ESMA UCITS Performance Fee Consultation
ESMA has recently launched a consultation at EU level to develop guidelines on UCITS performance fees. Find a link to the ESMA press release where to find also the initial consultation paper here.
The aim of the exercise is to prevent regulatory arbitrage as well as ensure the same level of investor protection across Europe, given that the issue of performance fees is tackled rather differently across EU member states.
In this post, we will touch on the aims of the ESMA consultation as well as on the recent case of new legislation in Germany on performance fees, which seems to set an interesting precedent for EU cross border distribution.
ESMA Consultation, the Guidelines and the definition of UCITS performance fees
ESMA consultation provides in first instance for a technical interpretation of UCITS performance fees, as the variable management fees linked to the performance of a fund and usually payable in addition to the basic fee and whose objective is to create an incentive for the fund operator to optimise the performance of the fund.
ESMA consultation also summarises the finding of the survey carried out in 2018 on performance fees with National Competent authorities across EU. Whilst some common elements can be found in the EU wide approach to performance fees, according to the survey, mostly the fee models and computation mechanisms are found to be divergent. The overall aim of the consultation is to develop guidelines on the i) general principles on the methods of performance fee calculation; ii) consistency between the performance fee model and the investment objective, strategy and policy of a fund; iii) frequency of crystallisation and payment; iv) circumstances where performance fee should be payable; v) disclosure.
ESMA consultation acknowledges that the existing EU regulation does not go beyond the indication of high-level principles in defining performance fees, hence the need for a more organised supervisory convergence exercise to create consistency at EU level and ensure the same level of investor protection across the board.
IOSCO Principles and Good Practices
On this premise, however, ESMA bases its consultation work and the guidelines to be developed on the existing IOSCO principles and good practices on fees and expenses for collective investment schemes (find a link to this paper here).
This is important reference because it acknowledges the importance of the guidelines developed at international level on the subject as a guiding point of the discussion. The work of ESMA is seen as a deeper and more decentralised effort to capture additional issues on fees, that might have not been covered by IOSCO guidelines. In fact, IOSCO work does not purport to be exhaustive and identify accordingly any and all issues related to fees and expenses applicable to collective investment undertakings. It proposes an international view on these issues, to be complemented at more decentralised level by other authorities.
In fact, the guidelines from IOSCO were developed at the time of implementation in Europe of PRIIPs and MiFID II, and the document delivering the best practices contains a clear reference to the fact that more regulation was to complement this effort at a local level. A matter of coordination required to ensure that the same regulatory outcomes of investor protection are achieved at international level.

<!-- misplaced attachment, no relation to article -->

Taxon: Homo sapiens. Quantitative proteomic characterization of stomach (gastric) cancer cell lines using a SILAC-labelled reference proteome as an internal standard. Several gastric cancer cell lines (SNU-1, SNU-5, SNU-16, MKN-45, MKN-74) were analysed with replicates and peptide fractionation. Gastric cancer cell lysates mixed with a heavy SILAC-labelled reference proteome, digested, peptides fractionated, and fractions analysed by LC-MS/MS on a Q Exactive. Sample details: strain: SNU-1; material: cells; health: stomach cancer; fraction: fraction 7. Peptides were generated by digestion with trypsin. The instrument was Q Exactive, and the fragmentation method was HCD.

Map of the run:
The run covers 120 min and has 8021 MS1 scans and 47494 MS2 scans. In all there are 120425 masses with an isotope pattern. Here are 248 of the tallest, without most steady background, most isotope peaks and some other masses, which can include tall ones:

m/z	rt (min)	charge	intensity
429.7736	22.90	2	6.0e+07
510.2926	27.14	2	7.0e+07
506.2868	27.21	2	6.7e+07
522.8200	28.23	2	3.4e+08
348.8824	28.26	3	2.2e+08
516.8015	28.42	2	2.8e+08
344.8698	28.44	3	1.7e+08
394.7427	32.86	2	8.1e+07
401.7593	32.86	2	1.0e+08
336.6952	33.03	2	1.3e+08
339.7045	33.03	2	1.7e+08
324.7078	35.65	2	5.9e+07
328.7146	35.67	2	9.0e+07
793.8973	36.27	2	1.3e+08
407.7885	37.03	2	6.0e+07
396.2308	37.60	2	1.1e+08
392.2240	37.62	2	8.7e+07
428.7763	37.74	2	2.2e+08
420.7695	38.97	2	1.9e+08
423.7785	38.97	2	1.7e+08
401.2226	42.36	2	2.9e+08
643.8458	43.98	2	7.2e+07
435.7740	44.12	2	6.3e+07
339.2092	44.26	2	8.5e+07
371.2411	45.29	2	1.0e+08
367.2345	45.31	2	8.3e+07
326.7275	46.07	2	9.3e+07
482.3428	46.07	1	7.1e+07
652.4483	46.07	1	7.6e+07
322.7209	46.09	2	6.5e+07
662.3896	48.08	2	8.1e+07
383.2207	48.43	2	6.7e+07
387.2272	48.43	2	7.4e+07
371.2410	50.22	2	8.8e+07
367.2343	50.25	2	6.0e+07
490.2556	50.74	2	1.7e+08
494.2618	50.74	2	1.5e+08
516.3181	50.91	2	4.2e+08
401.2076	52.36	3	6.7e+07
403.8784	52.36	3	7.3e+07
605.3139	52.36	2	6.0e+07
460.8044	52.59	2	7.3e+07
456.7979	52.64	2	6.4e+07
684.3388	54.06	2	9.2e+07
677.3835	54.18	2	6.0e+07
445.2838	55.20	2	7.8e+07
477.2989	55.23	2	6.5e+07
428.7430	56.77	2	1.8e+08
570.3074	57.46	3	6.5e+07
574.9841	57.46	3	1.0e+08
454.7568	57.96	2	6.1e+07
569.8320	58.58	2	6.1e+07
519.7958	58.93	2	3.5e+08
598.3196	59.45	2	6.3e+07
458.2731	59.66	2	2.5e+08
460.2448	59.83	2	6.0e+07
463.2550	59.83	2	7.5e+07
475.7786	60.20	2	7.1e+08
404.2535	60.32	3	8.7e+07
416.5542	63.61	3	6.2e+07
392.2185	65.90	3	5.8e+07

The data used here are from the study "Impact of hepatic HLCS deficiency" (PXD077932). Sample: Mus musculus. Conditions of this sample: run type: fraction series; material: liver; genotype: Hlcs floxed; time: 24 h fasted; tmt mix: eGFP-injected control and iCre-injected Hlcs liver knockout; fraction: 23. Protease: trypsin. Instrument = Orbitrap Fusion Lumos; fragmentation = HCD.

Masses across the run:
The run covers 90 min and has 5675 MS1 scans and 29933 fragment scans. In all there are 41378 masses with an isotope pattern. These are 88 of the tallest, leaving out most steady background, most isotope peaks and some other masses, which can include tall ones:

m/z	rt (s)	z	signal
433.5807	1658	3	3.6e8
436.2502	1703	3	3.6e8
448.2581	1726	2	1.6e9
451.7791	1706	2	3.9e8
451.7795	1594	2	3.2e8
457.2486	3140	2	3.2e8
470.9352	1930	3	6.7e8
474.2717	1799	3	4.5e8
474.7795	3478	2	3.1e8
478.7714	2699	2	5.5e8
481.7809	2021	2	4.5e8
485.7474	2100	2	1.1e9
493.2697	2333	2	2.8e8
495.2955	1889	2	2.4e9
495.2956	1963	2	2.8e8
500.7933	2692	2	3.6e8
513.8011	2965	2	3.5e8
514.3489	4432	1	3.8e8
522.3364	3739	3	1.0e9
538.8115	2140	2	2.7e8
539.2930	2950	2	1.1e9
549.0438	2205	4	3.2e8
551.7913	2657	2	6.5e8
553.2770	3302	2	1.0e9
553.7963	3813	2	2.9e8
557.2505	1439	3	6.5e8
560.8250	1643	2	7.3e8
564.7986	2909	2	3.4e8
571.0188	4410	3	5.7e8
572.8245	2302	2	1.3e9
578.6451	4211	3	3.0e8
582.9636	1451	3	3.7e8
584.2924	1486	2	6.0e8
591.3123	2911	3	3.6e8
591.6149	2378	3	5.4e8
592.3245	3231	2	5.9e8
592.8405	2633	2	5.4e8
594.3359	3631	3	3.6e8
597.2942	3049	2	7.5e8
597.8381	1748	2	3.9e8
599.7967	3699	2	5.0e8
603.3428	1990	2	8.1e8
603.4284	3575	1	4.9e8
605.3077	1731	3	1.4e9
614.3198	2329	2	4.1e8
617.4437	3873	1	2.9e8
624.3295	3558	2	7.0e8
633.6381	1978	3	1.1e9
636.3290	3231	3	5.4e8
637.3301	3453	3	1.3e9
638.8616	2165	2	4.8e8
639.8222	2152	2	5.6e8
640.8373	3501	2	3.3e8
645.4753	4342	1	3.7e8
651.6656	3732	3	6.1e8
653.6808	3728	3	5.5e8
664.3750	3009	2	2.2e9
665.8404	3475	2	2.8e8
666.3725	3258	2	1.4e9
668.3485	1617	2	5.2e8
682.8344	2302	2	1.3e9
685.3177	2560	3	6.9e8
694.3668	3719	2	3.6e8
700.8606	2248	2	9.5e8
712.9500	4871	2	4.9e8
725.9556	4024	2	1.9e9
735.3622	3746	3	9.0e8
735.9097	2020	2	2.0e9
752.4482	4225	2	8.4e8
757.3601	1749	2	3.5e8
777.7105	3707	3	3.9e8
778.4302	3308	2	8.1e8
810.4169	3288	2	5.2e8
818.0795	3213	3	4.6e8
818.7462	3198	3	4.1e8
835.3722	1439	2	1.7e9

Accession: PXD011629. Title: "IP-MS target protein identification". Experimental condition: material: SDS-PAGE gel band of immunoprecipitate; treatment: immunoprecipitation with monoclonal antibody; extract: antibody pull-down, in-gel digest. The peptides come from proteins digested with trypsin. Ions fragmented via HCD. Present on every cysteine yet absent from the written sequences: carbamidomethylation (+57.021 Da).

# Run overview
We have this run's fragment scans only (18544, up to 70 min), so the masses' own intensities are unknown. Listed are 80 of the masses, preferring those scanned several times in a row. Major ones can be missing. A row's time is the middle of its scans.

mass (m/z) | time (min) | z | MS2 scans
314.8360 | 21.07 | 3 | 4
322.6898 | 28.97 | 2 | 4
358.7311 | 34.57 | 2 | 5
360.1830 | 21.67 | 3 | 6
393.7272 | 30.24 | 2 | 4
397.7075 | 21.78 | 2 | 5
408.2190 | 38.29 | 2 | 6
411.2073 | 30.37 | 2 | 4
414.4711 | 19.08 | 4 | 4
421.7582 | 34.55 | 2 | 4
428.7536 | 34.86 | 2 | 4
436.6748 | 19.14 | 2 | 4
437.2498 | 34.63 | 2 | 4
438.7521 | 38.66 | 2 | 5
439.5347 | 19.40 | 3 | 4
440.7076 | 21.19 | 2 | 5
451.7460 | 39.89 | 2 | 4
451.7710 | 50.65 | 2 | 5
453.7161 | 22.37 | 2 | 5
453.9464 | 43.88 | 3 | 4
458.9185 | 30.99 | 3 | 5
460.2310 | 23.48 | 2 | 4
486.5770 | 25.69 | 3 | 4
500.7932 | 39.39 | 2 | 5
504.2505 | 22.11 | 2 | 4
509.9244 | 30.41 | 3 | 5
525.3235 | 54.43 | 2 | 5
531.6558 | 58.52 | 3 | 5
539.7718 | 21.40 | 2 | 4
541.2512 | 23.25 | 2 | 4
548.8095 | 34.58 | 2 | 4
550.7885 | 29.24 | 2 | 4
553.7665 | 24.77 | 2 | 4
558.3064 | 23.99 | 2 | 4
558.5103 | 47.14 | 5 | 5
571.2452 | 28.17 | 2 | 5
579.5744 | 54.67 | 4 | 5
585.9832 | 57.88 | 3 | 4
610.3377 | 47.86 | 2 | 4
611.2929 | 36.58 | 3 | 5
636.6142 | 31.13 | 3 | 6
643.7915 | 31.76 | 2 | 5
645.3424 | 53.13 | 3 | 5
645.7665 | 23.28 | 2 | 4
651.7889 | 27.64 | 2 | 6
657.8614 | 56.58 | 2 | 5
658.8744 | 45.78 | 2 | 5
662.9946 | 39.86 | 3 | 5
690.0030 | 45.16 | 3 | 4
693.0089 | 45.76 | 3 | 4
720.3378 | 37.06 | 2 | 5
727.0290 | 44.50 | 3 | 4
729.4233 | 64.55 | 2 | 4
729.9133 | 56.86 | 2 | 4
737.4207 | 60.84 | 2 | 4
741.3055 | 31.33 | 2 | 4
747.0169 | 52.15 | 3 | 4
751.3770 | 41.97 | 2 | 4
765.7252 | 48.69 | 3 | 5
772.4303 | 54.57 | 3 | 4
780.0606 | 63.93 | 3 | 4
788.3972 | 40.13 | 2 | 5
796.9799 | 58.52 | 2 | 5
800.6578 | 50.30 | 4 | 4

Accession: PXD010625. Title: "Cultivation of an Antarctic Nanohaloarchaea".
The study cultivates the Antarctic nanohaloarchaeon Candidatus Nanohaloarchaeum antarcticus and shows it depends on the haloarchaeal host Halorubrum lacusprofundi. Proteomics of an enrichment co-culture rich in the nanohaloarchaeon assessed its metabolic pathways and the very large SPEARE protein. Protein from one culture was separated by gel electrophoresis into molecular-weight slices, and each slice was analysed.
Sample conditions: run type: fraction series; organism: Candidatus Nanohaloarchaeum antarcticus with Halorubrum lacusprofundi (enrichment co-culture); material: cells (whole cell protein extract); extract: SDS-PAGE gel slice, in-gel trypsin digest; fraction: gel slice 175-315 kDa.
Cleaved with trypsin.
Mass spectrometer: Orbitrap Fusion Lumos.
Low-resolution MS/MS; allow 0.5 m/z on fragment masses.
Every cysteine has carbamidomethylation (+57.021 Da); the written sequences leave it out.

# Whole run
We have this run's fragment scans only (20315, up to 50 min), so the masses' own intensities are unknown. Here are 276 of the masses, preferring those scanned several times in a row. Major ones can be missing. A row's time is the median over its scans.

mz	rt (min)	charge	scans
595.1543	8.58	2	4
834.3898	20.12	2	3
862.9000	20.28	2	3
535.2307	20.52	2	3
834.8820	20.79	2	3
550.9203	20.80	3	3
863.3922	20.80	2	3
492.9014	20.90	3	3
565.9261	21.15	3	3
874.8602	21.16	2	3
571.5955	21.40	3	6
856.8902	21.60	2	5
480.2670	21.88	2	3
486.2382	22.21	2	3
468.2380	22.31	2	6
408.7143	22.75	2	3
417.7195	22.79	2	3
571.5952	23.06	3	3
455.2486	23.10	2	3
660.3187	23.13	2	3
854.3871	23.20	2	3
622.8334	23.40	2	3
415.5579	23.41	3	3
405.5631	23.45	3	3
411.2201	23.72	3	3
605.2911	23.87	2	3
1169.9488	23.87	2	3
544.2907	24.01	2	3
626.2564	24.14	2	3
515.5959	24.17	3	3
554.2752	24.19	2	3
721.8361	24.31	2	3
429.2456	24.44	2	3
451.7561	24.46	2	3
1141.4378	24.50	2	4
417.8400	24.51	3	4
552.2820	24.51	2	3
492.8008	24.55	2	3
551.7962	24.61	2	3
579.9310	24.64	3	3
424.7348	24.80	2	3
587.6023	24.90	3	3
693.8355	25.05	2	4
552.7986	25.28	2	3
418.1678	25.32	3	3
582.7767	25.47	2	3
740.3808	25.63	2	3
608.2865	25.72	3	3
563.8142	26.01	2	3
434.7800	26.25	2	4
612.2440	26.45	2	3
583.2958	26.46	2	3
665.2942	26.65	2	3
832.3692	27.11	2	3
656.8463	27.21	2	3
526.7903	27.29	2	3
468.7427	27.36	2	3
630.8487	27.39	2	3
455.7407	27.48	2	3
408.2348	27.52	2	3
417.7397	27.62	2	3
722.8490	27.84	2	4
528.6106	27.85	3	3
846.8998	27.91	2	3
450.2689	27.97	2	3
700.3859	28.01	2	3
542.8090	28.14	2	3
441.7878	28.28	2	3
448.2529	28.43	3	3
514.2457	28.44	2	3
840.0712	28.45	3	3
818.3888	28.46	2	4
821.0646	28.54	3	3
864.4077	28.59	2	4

The German Case
The adoption of new rules on performance fees in Germany, to become effective by the end of 2019, has generated rumours, yet to be officially confirmed, that UCITS funds with performance fees not in line with the requirements of the new German legislation will be banned from marketing in Germany. This seems to be the case for the majority of Luxembourg funds according to the industry.
The position of ALFI, the association for Luxembourg Investment Funds, is very interesting and raises some points that are very valid in our view. In first instance, from a merely technical standpoint, once a fund receives the UCITS stamp it can be freely marketed across Europe without having to undergo any other form of authorisation in any host member state where marketing is intended to take place. Preventing foreign EEA UCITS funds from marketing in a member state, in this case because of a misalignment on performance fees – in other words for a matter of local law or practice – should not be technically possible. This would also frustrate the concept of the EU passport and the free movement of services across the EU.
Also, ESMA had started analysing performance fees with a view to exercise some convergence already in 2018. It was known already from the ESMA Work Program on Supervisory Convergence that a more formal consultation would be kicked off in 2019. The move from Germany seems to be untimely and misaligned with the efforts at EU level. The IOSCO good practices, according to ALFI, should be the guiding principle on the point. Germany is notorious for wanting to preserve the stability of its market. One example is the gold-plating applied with regards to the rules on national private placement regime under AIFMD, whose process is carried out entirely in German.
There seems to be unanimity in the industry in terms of aligning the performance fees to the German model, which seems to be the case already for the majority of the Irish domiciled UCITS, yet the move of German authorities fit awkwardly in the bigger scheme of things, where the consistency of the regulatory outcome, notwithstanding the actual measure adopted, should prevail.